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On a recent trip the US, someone explained to me that saying "sorry" meant taking responsibility for causing the loss. Thus you should only say sorry if you intended to fix the situation. (And potentially even had implications for insurance and litigation).

I'm an Australian - generally when people say "I'm sorry" it means "I can display empathy for your loss and can put myself in your shoes". [implicitly also that no responsibility is taken - nor any effort being made to restore the situation]

My question is: Do English speaking subcultures attach different meanings to the phrase "I'm sorry"?

(This is different to the other questions relating to the meaning of 'sorry' because it considers the legal and restorative implications as well as the geographic context).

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  • you're probably aware it's a fun cliché that in Canada, people overuse "sorry" as a sort of general reflexive rejoinder or interjection. (just google.) i'd never particularly noticed the aus/usa difference you mention but you're right.
    – Fattie
    Jun 7, 2015 at 5:25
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    In the context of a road accident, you're absolutely right; never apologise, not even in the UK. That will be taken as an admission of liability. But are you talking about this alone, or the cultures generally? I assume you know that a Brit says "Sorry" when you tread on HER foot? This has been tested experimentally, source on request.
    – David Pugh
    Jun 7, 2015 at 7:47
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    I would say your American source was not representative of AmE usage. We do, for example, say "I'm sorry" at funerals, where it's clearly not one's fault, nor does one intend to do (nor could one do) anything about the death. Jun 7, 2015 at 8:50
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    As with so many phatic utterances, context and nuance makes all the difference. Sweeping assertions like that made by your American informant tend to be the result of a partisan, parochial or excessively idiosyncratic perspective.
    – Erik Kowal
    Jun 7, 2015 at 10:16
  • There is some possibility of deliberate misinterpretation for the sake of malice or personal gain, which may be what you were warned against. I would hesitate to say that such a thing is the norm in any society, however.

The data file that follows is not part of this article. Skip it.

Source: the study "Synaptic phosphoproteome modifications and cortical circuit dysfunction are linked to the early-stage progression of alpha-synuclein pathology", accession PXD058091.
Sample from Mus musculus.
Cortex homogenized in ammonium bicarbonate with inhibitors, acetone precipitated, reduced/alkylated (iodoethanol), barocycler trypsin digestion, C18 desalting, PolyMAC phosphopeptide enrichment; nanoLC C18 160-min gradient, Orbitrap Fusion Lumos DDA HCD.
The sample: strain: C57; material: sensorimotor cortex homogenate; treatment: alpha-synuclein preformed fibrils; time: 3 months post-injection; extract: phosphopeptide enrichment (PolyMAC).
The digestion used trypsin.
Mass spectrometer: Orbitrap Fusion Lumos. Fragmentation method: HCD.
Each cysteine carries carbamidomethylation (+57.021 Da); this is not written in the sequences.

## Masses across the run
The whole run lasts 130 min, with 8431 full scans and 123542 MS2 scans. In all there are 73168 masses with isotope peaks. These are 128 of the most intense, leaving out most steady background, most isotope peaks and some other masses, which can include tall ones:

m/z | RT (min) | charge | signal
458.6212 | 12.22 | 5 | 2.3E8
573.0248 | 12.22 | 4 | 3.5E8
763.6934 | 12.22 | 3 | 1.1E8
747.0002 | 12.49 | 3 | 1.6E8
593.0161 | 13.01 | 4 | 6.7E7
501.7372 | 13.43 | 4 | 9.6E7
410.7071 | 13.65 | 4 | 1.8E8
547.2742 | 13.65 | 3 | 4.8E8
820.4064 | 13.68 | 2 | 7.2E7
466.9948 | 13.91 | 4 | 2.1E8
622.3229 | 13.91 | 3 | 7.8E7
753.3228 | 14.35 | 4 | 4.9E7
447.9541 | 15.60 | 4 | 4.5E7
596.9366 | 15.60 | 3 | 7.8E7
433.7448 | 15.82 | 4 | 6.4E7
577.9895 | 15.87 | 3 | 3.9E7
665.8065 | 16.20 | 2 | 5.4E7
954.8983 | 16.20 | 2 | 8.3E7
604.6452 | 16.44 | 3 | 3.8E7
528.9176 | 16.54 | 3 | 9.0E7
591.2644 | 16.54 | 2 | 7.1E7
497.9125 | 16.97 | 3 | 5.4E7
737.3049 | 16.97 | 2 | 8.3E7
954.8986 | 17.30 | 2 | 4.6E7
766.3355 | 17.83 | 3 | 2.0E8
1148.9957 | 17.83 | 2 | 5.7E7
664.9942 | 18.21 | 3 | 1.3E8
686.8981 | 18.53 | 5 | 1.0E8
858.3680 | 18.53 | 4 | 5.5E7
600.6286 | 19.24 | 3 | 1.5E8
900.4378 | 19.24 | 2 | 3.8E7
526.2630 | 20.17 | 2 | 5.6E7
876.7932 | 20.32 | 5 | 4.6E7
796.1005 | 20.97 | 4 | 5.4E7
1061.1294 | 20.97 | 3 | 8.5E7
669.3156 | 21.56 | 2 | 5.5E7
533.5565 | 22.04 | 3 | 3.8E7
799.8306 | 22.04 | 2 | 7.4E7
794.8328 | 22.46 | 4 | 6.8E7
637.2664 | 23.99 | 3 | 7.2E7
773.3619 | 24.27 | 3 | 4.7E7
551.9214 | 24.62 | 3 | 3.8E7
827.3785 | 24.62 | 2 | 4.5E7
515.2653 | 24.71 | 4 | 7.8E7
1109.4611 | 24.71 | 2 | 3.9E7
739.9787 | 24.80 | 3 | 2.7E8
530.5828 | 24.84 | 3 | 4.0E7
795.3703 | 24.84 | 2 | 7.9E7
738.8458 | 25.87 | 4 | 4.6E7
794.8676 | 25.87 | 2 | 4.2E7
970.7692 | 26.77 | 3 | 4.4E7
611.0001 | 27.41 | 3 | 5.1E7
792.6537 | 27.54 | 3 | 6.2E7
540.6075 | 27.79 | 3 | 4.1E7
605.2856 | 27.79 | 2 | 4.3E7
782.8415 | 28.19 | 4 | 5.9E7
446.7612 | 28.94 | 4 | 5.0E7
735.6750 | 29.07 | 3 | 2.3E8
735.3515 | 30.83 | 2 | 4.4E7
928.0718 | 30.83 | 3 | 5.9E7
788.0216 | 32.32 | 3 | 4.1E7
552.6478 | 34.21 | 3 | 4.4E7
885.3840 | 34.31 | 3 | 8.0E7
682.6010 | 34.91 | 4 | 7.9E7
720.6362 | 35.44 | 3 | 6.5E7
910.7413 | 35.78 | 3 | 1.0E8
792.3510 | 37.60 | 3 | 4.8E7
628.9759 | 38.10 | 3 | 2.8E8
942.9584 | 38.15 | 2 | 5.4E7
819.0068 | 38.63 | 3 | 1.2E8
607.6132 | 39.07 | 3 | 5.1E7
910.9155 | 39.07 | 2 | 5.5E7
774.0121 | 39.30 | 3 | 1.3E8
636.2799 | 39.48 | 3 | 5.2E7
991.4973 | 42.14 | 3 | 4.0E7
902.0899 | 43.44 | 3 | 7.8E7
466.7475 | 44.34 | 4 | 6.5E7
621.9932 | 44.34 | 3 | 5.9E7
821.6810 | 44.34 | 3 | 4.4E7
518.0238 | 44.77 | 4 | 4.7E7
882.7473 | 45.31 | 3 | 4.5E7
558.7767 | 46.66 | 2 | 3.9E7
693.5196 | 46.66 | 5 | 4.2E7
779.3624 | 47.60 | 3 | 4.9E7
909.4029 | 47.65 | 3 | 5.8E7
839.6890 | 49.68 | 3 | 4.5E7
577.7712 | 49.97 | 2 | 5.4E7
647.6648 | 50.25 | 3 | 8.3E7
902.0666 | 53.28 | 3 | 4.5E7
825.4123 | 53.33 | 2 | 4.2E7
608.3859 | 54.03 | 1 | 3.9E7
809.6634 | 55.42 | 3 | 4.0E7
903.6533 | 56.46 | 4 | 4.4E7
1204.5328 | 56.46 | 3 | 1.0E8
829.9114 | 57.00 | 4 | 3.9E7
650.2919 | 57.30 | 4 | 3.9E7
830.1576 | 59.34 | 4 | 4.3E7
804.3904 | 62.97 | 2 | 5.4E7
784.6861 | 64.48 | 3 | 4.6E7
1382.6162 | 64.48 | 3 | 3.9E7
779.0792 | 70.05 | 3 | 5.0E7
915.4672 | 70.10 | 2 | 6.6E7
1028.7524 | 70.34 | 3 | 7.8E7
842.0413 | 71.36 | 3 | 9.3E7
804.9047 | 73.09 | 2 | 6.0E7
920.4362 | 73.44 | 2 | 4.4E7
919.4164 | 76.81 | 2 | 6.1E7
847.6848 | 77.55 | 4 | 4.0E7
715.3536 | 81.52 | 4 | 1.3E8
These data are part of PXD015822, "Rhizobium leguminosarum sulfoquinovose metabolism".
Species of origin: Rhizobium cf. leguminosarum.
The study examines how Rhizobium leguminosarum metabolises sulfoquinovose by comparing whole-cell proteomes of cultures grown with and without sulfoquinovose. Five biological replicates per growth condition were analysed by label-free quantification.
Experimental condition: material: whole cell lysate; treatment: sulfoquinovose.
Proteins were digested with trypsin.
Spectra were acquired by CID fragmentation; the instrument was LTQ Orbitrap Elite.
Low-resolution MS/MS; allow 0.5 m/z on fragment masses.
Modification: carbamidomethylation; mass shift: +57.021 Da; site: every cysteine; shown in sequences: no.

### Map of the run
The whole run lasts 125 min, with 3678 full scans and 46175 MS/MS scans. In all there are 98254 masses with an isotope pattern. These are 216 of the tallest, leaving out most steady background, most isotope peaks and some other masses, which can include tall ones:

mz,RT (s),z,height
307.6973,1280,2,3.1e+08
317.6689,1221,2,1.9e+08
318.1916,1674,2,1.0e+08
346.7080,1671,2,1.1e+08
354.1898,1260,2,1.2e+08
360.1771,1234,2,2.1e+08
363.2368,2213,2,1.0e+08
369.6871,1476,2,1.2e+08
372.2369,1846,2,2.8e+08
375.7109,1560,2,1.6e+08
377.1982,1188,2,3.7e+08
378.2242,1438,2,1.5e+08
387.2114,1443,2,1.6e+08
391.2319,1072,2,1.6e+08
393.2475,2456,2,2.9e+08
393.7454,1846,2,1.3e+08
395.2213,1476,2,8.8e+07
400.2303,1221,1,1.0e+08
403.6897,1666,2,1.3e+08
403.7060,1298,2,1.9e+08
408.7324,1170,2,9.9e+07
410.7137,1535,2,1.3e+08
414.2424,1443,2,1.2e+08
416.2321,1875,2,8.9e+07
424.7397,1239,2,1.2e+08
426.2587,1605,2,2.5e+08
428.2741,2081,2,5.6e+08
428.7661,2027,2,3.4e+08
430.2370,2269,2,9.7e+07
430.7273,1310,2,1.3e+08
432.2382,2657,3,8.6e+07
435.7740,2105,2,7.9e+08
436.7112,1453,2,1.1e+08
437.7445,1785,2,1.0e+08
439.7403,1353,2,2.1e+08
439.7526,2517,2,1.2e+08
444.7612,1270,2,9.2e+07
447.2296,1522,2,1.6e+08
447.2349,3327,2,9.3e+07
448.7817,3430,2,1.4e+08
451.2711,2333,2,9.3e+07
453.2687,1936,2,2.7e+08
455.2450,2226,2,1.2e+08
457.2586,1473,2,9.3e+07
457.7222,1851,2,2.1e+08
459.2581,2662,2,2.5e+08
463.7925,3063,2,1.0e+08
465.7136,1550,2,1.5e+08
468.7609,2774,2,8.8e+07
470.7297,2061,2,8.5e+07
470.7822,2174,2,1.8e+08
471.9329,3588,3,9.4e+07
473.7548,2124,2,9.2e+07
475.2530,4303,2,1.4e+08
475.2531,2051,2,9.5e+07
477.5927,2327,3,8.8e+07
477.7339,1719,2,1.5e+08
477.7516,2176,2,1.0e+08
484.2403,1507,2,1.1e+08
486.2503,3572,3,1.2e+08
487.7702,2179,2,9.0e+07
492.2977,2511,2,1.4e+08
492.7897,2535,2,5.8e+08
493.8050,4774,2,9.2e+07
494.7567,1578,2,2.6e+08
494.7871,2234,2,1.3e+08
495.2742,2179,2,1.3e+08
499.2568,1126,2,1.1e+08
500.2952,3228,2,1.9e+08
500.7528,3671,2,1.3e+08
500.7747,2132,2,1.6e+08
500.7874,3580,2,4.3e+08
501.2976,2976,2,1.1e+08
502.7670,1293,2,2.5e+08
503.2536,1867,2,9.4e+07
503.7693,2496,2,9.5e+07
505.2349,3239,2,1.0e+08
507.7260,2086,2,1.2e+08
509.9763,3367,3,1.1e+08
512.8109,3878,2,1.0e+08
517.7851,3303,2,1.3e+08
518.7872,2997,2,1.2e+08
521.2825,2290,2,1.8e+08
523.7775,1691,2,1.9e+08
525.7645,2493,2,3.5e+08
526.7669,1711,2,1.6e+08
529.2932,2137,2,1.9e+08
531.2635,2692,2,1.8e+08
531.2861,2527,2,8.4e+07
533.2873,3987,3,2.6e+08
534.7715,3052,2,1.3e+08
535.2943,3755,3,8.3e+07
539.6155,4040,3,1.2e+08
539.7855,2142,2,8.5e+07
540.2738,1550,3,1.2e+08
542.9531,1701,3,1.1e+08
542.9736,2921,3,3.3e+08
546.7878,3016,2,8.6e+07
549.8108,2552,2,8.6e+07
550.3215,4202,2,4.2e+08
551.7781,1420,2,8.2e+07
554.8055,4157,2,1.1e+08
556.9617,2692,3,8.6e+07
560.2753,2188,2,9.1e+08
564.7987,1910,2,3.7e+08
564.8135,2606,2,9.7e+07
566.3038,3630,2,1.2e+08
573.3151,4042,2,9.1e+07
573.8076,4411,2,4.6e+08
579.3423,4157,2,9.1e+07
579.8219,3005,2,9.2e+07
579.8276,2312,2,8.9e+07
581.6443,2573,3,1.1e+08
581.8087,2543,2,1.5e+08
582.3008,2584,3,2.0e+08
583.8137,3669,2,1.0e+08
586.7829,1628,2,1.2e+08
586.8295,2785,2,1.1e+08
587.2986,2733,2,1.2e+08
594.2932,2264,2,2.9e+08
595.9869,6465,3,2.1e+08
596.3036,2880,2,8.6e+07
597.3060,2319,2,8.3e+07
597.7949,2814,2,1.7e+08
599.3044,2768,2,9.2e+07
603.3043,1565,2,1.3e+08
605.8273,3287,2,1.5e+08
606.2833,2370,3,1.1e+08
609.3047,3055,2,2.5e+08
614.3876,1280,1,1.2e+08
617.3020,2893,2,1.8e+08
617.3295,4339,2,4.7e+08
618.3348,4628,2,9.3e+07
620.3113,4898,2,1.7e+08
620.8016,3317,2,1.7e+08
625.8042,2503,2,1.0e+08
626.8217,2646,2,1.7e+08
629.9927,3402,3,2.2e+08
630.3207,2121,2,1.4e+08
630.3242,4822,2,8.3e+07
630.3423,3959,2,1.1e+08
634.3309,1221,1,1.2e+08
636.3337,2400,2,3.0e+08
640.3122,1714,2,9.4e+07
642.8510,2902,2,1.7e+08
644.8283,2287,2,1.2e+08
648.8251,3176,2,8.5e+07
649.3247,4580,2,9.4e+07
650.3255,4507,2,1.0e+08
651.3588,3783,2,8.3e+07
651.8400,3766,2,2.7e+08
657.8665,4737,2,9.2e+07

– Grizzled
    Jun 7, 2015 at 12:26

2 Answers 2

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I'm aware of a few different usages of "I'm sorry" in the US. I'm a native, by the way.

  1. I'm sorry - "I apologize for some error I've made."

In this case, it is used to ask for forgiveness. Many times there's not anything you can do to "fix" the issue, so that case doesn't prevent you from saying it. For example, if you break a dish in someone's home, it's appropriate to say "I'm sorry" but they're not going to expect you to replace or fix their dish just because you told them that you're sorry.

  1. I'm sorry - "I commiserate with you for something bad that happened."

This is a perfectly valid use. "I'm so sorry for your loss" is perfectly appropriate at a funeral, for example. Because of the prevalence of the former, it's not uncommon for someone, often through levity, to say "it wasn't your fault" (or similar) as a rejoinder... which is occasionally followed by an eye roll and, "You know what I mean".

  1. I'm sorry - "Excuse me./Pardon me."

This use has a couple of sub-categories. It's often used when you need to interrupt a conversation or ask for something to be repeated. In this case, it's similar to the first use's apology but has the added interruption meaning. The other use is when one feels they've been slighted through someone's speech and is usually followed by a very emphatic "What did you [just] say" to get the speaker to repeat the slight to the slighted persons face (should they dare). If someone doesn't back down, this can lead to a fight.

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It is not that in America it means one thing, in Australia something else and in the UK something different yet again.

But the fact is that, within English, people use the word sorry in a multiplicity of ways and for different purposes - various of which have been referred to in the comments. One could easily make it the topic of a lengthy essay. However two obviously different uses are for a) to express sorrow, and by implication sympathy (I was sorry to hear of the death of your father), and b) to apologise (I'm sorry I'm late)

It is a complex matter and lends itself to disciplines such as philosophy, and social studies. But in my opinion I don't think you will find a great deal of difference in the way people say they are sorry across the English-speaking world. This is very unlike, for example, Japan where apologising, and its protocols can be quite different to our own way of behaving.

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  • Quite right. As you imply, the context is paramount for the interpretation.
    – Erik Kowal
    Jun 7, 2015 at 10:12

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